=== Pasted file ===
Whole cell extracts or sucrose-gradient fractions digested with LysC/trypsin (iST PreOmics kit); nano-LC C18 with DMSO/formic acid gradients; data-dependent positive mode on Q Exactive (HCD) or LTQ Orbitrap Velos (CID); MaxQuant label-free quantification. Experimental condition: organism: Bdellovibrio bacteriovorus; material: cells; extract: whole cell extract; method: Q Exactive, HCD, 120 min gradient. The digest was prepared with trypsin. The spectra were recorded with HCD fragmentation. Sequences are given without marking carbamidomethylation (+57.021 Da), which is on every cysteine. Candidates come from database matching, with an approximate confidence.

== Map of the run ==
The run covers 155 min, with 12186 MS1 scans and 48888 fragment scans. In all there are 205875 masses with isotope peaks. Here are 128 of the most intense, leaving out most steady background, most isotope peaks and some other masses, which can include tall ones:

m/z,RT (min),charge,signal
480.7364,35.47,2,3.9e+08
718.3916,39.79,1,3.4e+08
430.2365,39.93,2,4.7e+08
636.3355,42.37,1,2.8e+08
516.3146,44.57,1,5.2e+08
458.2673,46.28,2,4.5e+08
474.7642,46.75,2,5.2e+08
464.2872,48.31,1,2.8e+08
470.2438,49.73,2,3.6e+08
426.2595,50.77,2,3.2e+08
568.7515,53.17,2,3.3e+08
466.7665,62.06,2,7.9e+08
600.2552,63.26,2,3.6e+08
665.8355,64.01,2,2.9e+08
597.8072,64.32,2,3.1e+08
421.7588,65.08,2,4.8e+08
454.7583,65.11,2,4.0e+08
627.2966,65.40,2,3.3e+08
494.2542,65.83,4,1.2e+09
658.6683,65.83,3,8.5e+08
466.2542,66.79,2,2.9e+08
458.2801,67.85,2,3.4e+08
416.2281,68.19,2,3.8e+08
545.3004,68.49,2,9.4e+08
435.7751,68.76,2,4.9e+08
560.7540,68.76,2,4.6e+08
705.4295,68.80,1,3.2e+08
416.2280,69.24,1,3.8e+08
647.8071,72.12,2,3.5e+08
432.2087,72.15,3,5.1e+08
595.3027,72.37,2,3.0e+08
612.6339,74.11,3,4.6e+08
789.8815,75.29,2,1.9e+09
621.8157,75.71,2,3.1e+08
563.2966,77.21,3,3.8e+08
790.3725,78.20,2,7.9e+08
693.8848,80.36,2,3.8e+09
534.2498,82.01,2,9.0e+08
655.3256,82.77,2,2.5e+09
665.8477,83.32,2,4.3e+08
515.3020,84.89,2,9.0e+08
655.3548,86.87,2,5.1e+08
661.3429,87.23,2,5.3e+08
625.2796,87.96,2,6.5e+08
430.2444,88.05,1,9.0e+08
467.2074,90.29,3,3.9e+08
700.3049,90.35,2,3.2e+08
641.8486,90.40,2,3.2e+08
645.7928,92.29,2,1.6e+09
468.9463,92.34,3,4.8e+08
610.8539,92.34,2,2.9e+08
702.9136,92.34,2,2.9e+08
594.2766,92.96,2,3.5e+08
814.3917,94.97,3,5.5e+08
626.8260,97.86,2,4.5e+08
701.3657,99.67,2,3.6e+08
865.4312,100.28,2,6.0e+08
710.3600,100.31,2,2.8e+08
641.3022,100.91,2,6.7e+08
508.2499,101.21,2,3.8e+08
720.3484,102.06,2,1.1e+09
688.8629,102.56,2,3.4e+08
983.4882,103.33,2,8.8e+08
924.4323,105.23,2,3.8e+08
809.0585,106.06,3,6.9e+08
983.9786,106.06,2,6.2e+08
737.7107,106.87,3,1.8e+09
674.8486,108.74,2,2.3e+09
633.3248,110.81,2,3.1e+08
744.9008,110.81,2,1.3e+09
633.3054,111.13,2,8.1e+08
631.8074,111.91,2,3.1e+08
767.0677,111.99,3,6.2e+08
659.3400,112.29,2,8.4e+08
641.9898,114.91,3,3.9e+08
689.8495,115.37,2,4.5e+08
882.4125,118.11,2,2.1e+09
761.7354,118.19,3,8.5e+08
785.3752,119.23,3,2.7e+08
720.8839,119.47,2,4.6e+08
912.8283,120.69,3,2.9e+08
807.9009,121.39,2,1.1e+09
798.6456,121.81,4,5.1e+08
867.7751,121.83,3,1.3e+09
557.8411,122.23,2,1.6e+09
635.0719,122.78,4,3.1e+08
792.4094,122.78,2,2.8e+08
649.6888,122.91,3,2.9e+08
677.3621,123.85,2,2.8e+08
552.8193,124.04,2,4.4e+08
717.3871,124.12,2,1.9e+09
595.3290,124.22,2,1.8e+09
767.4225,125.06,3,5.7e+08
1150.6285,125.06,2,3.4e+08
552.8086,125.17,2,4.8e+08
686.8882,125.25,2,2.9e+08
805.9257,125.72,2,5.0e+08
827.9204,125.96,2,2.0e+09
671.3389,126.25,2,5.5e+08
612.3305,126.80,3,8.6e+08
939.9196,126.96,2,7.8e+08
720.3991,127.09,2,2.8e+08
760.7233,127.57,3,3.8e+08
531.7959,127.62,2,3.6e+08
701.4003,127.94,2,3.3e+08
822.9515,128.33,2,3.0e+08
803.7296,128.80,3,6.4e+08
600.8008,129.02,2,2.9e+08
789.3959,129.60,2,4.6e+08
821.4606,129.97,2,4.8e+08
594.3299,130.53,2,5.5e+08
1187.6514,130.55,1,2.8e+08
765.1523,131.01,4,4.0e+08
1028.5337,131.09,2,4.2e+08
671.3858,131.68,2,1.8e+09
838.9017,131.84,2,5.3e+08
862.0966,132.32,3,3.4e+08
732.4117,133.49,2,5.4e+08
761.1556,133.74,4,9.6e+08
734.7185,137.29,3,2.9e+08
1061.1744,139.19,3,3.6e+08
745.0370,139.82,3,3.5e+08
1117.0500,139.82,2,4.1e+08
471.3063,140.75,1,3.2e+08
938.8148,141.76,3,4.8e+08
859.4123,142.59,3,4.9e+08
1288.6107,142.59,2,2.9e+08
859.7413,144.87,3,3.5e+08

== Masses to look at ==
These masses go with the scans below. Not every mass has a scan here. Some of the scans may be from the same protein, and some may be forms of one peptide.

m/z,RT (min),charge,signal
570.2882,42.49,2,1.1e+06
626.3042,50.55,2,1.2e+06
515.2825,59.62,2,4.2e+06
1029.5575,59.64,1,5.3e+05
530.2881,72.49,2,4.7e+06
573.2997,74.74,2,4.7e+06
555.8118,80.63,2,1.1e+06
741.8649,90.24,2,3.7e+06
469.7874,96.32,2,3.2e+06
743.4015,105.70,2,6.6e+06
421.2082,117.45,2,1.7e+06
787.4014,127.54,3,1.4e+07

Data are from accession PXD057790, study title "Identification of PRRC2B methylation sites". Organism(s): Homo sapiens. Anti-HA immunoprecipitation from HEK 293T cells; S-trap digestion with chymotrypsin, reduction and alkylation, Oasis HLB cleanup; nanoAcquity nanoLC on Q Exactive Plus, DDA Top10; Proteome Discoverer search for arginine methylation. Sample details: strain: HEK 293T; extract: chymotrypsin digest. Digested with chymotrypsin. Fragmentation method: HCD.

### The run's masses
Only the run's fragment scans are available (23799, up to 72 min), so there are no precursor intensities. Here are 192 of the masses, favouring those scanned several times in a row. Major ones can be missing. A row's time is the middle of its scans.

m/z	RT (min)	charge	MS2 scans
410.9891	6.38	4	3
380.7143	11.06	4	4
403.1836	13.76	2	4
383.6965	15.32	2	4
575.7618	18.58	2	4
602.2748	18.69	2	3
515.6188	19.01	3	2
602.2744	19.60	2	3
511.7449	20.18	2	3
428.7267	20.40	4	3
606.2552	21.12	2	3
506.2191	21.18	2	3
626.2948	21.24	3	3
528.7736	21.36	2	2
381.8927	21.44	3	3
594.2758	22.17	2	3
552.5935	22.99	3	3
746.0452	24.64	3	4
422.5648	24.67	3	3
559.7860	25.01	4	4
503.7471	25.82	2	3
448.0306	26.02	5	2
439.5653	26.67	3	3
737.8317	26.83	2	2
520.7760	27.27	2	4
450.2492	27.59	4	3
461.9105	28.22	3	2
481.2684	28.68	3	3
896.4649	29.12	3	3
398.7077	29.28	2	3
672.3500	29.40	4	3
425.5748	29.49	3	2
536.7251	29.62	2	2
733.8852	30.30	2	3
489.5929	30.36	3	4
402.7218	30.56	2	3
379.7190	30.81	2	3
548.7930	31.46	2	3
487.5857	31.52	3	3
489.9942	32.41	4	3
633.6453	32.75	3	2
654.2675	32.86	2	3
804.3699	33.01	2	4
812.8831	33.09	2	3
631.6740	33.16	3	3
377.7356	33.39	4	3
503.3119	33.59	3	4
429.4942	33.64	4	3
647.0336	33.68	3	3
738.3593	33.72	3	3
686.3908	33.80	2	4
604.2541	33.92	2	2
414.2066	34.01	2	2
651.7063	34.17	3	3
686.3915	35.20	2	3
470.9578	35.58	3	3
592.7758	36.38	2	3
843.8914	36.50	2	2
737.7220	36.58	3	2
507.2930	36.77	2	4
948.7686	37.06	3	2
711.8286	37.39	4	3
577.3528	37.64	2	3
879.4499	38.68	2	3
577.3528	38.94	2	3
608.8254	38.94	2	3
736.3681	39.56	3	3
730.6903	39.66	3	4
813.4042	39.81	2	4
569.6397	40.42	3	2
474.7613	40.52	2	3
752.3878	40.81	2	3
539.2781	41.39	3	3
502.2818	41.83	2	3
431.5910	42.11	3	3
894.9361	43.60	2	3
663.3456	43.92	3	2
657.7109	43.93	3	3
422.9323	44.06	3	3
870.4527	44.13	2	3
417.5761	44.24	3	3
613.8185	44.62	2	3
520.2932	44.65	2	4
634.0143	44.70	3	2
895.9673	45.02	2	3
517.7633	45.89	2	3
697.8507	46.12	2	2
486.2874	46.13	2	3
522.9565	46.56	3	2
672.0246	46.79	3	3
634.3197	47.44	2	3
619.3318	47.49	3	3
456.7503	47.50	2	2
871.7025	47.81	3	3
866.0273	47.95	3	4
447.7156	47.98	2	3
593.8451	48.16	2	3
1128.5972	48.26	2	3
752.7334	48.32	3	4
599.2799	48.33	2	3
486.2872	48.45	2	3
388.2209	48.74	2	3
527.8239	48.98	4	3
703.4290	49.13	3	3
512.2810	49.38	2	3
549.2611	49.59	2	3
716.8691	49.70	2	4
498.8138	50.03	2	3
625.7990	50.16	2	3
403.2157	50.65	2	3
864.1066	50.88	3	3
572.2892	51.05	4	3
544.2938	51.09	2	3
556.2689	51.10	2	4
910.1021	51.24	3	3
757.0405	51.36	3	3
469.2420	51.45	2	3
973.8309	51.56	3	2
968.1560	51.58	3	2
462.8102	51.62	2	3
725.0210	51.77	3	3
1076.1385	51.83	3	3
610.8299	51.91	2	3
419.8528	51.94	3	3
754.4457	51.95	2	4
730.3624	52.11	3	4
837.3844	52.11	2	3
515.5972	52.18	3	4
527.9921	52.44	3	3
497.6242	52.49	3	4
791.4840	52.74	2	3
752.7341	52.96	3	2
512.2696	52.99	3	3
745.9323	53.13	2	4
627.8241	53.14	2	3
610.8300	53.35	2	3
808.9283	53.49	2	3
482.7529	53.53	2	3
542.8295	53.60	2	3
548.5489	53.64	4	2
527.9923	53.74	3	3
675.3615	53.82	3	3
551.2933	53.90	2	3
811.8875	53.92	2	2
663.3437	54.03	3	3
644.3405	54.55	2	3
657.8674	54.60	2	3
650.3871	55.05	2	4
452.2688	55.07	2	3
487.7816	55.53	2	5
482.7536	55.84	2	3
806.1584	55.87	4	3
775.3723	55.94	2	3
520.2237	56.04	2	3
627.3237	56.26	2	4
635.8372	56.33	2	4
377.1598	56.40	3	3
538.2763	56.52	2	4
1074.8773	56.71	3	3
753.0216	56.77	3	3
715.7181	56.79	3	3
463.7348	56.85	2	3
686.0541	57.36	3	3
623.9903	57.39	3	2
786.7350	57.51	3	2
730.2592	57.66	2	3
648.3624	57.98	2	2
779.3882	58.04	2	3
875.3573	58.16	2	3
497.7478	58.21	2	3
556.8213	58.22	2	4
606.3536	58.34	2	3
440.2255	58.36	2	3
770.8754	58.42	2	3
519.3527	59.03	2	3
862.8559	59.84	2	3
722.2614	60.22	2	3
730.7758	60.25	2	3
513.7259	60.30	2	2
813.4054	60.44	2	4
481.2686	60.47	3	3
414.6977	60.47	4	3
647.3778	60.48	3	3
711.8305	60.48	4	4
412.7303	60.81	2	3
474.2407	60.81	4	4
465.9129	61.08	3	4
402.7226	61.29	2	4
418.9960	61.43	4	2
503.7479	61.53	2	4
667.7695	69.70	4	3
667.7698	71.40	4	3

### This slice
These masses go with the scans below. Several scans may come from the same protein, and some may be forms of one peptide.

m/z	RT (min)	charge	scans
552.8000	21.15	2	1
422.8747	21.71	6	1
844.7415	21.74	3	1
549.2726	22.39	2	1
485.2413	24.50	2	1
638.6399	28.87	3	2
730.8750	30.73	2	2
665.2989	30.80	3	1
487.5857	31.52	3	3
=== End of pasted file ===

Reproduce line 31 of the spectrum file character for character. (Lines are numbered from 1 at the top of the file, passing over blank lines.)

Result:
705.4295,68.80,1,3.2e+08